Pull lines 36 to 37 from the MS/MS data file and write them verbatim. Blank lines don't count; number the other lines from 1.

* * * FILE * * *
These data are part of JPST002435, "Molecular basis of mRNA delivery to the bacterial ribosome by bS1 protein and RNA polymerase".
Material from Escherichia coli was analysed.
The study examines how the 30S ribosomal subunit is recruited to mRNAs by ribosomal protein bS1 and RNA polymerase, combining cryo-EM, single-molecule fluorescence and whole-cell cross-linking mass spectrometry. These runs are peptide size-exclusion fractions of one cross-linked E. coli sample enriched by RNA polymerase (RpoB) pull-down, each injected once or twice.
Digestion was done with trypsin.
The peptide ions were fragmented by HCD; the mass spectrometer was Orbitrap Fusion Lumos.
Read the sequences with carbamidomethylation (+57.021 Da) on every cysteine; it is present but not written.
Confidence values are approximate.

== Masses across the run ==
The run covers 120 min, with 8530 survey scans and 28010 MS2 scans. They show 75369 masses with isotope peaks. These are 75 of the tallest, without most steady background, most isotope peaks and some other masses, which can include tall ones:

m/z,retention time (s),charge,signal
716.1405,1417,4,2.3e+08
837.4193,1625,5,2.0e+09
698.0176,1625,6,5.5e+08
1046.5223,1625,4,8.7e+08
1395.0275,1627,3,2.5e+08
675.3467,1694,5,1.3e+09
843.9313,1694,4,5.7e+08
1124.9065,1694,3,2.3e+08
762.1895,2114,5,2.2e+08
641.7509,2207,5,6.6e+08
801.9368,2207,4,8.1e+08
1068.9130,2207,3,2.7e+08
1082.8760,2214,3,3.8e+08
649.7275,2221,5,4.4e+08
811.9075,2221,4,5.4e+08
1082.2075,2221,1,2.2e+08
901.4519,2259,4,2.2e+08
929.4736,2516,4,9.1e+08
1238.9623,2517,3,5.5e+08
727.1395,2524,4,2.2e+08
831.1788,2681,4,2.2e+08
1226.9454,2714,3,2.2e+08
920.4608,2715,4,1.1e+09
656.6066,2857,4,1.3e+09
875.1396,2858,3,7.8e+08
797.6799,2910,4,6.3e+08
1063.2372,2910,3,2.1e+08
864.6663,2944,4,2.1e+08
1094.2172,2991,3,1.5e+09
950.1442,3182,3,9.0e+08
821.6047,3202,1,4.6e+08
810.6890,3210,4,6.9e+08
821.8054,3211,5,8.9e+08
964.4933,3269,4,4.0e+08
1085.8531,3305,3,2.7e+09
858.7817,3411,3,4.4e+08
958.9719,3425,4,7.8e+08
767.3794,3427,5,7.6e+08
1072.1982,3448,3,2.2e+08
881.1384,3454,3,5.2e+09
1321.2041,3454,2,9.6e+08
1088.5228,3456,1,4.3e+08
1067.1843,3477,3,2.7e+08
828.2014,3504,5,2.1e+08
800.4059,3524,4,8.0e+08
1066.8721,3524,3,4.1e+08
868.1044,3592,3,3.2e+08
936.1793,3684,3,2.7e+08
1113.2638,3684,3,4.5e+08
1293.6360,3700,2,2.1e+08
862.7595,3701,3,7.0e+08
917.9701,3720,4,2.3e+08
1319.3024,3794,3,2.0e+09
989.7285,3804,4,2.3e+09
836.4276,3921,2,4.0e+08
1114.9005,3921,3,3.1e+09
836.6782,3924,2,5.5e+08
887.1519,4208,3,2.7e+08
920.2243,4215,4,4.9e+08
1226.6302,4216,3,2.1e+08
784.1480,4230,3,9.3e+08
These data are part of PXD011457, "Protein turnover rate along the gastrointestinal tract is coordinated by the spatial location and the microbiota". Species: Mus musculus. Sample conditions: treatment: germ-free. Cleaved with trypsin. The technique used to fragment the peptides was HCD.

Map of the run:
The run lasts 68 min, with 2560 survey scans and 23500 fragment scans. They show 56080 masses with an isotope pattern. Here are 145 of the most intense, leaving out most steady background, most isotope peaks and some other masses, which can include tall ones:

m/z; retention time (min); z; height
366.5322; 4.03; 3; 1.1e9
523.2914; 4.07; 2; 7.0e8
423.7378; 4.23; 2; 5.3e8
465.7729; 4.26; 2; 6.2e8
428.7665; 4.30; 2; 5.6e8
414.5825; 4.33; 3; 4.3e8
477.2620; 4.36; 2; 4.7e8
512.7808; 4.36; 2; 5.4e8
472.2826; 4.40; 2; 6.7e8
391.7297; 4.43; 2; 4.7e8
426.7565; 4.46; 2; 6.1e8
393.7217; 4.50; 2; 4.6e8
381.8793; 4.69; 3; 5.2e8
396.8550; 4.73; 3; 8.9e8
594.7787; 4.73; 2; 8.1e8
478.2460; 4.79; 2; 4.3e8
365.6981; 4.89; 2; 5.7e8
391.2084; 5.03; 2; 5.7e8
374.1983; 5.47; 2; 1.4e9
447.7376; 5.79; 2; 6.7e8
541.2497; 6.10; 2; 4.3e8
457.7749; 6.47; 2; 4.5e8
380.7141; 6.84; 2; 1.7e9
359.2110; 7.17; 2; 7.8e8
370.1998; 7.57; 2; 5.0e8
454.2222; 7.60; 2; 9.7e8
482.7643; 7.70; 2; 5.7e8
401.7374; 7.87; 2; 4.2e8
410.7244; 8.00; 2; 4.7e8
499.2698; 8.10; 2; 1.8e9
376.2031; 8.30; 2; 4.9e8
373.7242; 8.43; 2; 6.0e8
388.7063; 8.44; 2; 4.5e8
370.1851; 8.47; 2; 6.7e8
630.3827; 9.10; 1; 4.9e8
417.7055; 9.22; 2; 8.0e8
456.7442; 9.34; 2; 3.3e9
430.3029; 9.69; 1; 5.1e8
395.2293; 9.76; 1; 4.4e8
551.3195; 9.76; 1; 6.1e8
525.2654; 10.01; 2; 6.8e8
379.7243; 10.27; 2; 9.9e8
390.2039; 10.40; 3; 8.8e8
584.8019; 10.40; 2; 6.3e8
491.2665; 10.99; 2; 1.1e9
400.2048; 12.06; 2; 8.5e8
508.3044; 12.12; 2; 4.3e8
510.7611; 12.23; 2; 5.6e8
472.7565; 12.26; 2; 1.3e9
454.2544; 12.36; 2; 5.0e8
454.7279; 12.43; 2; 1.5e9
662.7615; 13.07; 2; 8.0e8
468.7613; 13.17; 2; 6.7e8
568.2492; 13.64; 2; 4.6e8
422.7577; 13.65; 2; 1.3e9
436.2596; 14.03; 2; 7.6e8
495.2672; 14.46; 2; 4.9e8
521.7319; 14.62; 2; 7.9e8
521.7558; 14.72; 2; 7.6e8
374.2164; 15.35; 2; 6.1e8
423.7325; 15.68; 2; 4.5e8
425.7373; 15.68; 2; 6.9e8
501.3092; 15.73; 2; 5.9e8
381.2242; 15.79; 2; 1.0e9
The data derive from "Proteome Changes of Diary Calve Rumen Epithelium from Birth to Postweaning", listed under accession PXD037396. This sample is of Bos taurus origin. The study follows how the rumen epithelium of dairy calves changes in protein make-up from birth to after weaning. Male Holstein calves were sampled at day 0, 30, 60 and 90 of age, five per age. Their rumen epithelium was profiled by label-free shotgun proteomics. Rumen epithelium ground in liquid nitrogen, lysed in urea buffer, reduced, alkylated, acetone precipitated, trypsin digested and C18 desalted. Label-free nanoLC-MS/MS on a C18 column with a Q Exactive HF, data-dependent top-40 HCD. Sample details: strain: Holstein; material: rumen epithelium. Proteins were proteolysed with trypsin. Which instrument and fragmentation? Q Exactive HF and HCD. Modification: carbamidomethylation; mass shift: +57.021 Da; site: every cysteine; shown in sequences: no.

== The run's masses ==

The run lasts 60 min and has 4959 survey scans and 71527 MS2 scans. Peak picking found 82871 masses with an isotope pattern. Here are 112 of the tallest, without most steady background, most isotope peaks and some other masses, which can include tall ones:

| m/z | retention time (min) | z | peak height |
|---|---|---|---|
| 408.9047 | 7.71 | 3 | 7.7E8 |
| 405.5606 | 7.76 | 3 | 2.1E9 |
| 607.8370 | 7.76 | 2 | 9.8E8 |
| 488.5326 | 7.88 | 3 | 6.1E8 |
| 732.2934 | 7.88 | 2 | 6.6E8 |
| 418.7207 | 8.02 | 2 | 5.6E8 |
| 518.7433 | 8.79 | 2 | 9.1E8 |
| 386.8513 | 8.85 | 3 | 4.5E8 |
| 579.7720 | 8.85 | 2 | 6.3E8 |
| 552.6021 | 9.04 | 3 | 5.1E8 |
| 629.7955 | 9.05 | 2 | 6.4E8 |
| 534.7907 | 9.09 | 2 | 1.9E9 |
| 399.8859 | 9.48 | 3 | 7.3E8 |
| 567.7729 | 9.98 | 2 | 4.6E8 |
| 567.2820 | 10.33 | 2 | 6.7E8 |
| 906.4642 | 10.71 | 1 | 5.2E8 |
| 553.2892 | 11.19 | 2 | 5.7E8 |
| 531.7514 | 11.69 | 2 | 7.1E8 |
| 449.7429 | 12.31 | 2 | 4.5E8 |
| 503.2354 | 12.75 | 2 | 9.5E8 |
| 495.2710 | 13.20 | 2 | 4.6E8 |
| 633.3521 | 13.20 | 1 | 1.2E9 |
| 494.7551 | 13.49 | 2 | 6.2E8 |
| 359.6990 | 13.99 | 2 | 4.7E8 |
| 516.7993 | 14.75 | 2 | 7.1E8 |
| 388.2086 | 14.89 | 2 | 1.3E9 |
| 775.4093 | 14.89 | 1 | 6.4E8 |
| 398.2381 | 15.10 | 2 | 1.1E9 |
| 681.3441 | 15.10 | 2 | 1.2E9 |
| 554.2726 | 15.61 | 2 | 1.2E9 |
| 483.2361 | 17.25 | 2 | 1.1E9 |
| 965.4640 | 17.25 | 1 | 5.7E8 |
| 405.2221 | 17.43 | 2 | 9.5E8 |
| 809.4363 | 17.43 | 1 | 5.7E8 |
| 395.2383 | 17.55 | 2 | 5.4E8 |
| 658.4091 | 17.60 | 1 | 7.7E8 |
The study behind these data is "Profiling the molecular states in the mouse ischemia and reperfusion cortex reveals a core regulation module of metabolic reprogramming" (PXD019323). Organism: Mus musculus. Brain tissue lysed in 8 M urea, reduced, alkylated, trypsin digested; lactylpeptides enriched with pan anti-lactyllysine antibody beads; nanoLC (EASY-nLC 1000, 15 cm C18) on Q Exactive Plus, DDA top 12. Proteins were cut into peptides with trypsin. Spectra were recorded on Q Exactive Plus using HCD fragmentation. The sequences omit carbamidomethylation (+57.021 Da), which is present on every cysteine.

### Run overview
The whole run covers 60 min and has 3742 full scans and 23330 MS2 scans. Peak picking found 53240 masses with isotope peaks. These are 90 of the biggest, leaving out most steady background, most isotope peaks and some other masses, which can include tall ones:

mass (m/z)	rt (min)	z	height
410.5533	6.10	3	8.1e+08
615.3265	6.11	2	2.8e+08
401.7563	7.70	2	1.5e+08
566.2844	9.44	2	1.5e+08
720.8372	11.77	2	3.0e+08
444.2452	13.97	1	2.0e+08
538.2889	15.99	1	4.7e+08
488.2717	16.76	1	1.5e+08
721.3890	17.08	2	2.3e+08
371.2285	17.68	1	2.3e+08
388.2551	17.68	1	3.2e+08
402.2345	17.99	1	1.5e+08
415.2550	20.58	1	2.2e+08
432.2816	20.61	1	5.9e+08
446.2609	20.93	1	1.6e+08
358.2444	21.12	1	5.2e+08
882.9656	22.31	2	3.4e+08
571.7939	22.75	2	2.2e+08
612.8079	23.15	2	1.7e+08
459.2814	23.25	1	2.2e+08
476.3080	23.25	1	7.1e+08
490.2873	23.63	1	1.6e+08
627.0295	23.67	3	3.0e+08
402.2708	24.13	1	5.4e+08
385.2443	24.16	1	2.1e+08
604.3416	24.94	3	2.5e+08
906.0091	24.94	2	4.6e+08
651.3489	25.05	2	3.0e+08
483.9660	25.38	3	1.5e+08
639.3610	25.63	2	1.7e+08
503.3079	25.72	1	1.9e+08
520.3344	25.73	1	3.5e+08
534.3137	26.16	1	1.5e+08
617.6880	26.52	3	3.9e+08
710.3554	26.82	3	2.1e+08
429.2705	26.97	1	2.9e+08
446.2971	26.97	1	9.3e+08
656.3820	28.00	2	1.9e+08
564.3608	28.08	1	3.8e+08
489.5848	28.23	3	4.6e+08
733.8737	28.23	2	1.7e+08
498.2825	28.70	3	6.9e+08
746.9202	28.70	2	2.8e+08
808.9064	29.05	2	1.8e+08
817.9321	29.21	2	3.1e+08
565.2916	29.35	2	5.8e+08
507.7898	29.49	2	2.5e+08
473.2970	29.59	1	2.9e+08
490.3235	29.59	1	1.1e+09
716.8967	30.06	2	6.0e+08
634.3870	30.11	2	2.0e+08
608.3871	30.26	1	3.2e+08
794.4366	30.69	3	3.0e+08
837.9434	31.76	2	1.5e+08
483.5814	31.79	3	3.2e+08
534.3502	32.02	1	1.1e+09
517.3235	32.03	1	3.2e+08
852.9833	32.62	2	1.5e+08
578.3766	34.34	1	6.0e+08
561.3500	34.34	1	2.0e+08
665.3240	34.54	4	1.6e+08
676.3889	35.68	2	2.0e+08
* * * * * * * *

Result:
797.6799,2910,4,6.3e+08
1063.2372,2910,3,2.1e+08